Will Minimalist Shoes Help Knee Pain?

A 2013 study that was accepted for publication in Arthritis & Rheumatism says patients who walk barefoot or wear minimalist shoes have reported not only a reduction in knee adduction but also reduced pain. You may want to try it.

Do Walking Poles Help Knees?

Poles do offer little extra stability that can lessen the amount of stress on your legs and knee joints. This is because they take the weight onto themselves through your arms. By utilizing walking poles or even just one pole you can lower knee pain and raise both your hill-climbing power and endurance.

What Is Hiker’s Knee?

Hiker’s Knee, also known as Patellofemoral Pain Syndrome, is a fairly common symptom caused by overuse that is particularly painful when walking downhill, thus the name. This issue is often the result of weak quadriceps or by not stretching or training in a proper manner. It can occasionally lead to grievous knee problems if not taken care of immediately.

Is Hiking Downhill Bad For Your Knees?

Hiking downhill does put quite a bit more strain on your knees and ankles than hiking up a hill or across level ground. This is because your feet hit the ground harder with each step. What’s more, the angle does no favors for your knees.

How Can I Hike Downhill Without Hurting My Knees?

When you are hiking downhill, it is usually a good idea to remain upright. Take care to keep your torso above your hips and knees. Some people find that it helps to lean slightly forward in order to improve stability. In any case, make sure that you keep your knees somewhat bent with each and every step.

Why Do My Knees Hurt After A Hike?

There are many different reasons why your knees may hurt after a hike. If could be bursitis, should your knee feel warm, tender, and swollen. Knee tendinitis comes with sharp, shooting pains and tenderness above or below the kneecap and sometimes a swelling and a burning feeling in the kneecap.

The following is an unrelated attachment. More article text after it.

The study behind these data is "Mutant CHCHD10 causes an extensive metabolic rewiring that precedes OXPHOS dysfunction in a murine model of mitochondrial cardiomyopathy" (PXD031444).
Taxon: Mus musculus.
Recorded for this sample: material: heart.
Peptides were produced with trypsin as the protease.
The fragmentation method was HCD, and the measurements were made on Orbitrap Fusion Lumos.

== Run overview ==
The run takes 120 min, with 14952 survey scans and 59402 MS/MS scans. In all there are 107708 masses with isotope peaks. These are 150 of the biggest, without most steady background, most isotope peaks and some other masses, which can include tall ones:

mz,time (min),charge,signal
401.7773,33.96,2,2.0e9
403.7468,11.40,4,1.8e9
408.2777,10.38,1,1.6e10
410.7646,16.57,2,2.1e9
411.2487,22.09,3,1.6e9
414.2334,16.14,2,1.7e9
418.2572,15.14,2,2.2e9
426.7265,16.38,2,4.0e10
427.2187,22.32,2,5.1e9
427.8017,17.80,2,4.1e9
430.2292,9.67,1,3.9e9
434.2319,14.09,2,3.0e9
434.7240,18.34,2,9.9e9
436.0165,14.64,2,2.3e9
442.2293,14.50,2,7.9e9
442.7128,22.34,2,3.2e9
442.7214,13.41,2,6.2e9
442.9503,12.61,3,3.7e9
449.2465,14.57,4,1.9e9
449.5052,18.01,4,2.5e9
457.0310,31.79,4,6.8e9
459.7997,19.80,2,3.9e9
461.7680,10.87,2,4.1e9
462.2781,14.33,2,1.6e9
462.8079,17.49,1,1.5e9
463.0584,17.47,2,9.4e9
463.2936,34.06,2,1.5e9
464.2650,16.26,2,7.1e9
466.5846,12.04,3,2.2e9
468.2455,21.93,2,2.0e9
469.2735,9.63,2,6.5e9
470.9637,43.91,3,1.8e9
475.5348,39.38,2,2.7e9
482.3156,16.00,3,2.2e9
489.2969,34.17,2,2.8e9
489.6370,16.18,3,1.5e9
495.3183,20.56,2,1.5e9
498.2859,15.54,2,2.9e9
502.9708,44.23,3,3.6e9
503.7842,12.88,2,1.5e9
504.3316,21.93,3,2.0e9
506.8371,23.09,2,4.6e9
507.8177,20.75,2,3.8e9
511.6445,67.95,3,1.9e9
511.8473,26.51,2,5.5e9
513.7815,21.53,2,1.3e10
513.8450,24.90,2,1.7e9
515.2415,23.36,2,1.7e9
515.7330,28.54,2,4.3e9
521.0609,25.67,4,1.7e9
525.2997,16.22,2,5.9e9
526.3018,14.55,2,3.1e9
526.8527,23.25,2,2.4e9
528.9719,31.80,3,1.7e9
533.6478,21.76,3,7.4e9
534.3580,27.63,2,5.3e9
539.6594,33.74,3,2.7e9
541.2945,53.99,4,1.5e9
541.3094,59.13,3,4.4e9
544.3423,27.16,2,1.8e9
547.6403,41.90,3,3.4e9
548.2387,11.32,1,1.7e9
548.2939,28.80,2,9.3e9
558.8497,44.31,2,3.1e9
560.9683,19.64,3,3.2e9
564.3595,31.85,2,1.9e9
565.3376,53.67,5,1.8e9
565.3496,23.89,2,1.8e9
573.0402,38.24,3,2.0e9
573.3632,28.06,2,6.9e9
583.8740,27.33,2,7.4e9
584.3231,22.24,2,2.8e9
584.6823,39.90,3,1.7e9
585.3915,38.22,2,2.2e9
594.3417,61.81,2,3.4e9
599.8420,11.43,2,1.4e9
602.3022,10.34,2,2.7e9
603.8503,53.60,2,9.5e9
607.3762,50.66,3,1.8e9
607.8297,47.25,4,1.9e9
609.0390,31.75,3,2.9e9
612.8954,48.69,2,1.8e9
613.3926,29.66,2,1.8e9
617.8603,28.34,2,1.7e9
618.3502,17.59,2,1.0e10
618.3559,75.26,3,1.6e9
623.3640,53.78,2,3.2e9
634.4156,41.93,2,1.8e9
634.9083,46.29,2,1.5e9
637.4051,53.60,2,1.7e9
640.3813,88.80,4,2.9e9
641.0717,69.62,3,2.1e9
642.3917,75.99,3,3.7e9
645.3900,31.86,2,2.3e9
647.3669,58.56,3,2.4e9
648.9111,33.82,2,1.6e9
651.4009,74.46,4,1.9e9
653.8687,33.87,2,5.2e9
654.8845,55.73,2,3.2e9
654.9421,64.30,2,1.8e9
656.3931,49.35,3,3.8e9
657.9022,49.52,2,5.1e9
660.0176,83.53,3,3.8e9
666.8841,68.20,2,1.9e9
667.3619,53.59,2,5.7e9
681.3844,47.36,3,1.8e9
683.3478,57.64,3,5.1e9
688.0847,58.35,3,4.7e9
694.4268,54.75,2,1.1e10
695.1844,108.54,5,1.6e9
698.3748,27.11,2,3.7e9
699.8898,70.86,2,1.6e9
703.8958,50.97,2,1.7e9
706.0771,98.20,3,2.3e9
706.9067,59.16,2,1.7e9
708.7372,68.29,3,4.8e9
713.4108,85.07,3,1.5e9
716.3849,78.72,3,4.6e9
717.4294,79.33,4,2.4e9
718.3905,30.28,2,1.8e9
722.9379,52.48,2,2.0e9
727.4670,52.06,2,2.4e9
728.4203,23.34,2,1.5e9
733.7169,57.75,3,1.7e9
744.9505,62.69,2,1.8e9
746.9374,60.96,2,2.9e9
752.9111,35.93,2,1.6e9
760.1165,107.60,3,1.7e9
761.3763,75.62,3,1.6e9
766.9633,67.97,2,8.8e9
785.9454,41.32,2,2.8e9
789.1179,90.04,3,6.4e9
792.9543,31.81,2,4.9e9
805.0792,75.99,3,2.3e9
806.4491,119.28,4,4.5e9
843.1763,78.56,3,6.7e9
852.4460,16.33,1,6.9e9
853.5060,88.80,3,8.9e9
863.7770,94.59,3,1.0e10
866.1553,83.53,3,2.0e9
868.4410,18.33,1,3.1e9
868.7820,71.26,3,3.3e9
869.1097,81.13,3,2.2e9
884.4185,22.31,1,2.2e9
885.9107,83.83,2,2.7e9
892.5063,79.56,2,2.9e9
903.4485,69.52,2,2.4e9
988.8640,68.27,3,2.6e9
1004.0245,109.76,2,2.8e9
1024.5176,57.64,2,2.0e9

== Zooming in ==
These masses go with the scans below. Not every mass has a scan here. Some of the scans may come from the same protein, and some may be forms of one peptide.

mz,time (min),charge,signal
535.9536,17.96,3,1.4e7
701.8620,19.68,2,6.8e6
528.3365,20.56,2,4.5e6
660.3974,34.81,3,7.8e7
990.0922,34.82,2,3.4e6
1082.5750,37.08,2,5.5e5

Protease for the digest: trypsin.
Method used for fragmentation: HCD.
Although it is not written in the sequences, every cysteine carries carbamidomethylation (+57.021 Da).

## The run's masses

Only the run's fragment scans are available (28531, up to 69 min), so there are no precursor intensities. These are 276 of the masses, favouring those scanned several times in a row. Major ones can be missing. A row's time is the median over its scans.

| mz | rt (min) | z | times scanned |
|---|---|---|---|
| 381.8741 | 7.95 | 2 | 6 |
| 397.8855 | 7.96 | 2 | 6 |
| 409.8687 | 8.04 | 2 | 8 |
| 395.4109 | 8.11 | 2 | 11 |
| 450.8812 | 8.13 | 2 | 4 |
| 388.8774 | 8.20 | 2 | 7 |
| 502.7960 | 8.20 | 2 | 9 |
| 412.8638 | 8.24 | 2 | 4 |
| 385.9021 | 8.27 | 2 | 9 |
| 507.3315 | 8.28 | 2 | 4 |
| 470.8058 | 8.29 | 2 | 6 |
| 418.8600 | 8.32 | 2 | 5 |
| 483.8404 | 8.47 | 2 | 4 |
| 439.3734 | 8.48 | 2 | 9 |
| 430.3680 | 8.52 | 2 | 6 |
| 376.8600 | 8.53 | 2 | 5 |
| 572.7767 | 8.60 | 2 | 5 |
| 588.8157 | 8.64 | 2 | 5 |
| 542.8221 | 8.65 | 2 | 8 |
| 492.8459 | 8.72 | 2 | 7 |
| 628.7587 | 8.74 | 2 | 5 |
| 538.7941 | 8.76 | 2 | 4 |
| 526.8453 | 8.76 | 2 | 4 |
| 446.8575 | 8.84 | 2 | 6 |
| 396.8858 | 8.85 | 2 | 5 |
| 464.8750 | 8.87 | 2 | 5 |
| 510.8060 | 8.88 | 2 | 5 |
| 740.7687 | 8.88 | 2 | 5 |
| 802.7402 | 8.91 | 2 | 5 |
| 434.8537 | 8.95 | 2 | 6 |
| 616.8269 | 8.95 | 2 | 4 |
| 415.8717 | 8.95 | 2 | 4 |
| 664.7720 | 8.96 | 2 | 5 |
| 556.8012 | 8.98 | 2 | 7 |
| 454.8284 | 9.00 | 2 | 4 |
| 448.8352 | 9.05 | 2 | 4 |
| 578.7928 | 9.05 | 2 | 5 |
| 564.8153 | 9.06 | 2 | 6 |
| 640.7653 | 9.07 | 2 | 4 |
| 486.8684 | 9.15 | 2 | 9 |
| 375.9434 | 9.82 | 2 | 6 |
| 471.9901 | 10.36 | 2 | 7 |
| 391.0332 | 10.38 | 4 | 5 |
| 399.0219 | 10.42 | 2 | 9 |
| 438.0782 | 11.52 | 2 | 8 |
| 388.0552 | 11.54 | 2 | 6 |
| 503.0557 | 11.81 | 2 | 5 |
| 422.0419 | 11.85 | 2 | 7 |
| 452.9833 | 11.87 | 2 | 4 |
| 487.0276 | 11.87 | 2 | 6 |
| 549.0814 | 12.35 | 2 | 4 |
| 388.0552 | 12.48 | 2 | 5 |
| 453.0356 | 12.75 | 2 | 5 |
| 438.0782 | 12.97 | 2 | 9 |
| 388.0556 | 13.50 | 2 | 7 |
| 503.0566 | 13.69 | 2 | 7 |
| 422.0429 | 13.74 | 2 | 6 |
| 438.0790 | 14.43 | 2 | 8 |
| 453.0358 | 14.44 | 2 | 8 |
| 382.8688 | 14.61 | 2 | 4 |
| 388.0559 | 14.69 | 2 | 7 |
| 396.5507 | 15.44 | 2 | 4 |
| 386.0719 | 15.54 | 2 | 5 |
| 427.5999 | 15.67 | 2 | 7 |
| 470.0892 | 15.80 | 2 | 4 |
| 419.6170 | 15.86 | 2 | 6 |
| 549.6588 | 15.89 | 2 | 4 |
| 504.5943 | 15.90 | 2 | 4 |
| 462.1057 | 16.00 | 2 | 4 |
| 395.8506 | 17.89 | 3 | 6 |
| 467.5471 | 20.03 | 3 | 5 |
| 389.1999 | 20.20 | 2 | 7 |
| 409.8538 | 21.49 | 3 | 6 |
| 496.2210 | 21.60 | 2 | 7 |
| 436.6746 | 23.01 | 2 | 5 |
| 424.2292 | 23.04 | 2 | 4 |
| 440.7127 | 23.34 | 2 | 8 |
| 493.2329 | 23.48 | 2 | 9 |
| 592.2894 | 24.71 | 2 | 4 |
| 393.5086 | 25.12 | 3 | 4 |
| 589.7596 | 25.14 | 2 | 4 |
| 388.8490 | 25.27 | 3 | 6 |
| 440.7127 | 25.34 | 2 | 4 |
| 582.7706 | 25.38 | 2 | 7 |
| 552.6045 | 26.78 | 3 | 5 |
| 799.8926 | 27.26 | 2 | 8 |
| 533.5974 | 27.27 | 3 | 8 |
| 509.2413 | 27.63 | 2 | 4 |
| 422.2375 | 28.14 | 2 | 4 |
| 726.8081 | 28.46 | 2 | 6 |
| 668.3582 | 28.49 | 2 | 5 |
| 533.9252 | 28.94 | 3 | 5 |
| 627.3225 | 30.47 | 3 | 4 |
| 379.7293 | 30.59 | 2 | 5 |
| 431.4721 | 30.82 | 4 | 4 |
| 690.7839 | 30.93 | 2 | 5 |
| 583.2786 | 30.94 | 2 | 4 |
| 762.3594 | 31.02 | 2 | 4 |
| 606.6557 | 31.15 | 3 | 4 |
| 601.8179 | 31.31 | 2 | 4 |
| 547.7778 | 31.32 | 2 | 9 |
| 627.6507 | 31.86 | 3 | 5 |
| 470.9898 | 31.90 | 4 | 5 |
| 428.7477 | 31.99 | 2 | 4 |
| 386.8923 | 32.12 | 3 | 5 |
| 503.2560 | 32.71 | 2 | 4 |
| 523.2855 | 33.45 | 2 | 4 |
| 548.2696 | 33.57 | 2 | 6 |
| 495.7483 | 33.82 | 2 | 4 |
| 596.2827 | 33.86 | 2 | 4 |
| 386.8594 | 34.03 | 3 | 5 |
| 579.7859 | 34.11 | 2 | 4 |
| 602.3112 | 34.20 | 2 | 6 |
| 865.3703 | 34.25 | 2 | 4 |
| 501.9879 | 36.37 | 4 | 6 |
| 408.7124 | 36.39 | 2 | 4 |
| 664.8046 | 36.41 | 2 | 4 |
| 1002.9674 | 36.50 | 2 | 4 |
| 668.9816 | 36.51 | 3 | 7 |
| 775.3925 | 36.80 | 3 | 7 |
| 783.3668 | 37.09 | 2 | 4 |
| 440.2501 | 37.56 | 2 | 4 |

Tendinosis on the other hand is marked by stiffness and restricted movement because of the tendons starting to break down. Should you feel or hear a popping sensation in your knee while on a hike, it’s quite possible that you have a meniscus tear.

It may be synovial plica syndrome, the result of the plica becoming inflamed due to stress or overuse. There are other possible reasons why your knee hurts after hiking. Take note of all of your symptoms and consult a doctor.

Conclusion

Having bad knees may slow you down, but it is no reason to stop entirely. In fact, some exercising may be beneficial for your joint issues. Just remember not to overdo it and to take reasonable precautions. First and foremost, this means hiking boots that are supportive and comfortable.

References:

  • https://thetrek.co/save-your-knees
  • https://arizonapain.com/knee-pain-after-hiking
  • https://www.cicerone.co.uk/bad-knees-walking-poles
  • https://gearuphiking.com/how-to-hike-with-bad-knees
  • https://www.theadventurejunkies.com/hiking-knee-pain
  • https://hollandboneandjoint.com/blog/prevent-hikers-knee
  • https://www.verywellfit.com/how-to-walk-downhill-3435572
  • https://www.backpacker.com/skills/the-cure-treating-knee-pain
  • https://leconteortho.com/5-ways-to-protect-your-knees-while-hiking
  • https://www.rmhp.org/blog/2018/july/how-to-fix-knee-pain-when-hiking
  • https://www.verywellfit.com/tips-for-walking-when-you-have-bad-knees-4147680
  • https://www.mayoclinic.org/diseases-conditions/knee-pain/symptoms-causes/syc-20350849
  • https://backpackerspantry.com/blogs/news/how-to-protect-your-knees-when-hiking-downhill
  • https://www.podiatrytoday.com/blogged/can-minimalist-shoes-be-beneficial-osteoarthritis-related-knee-pain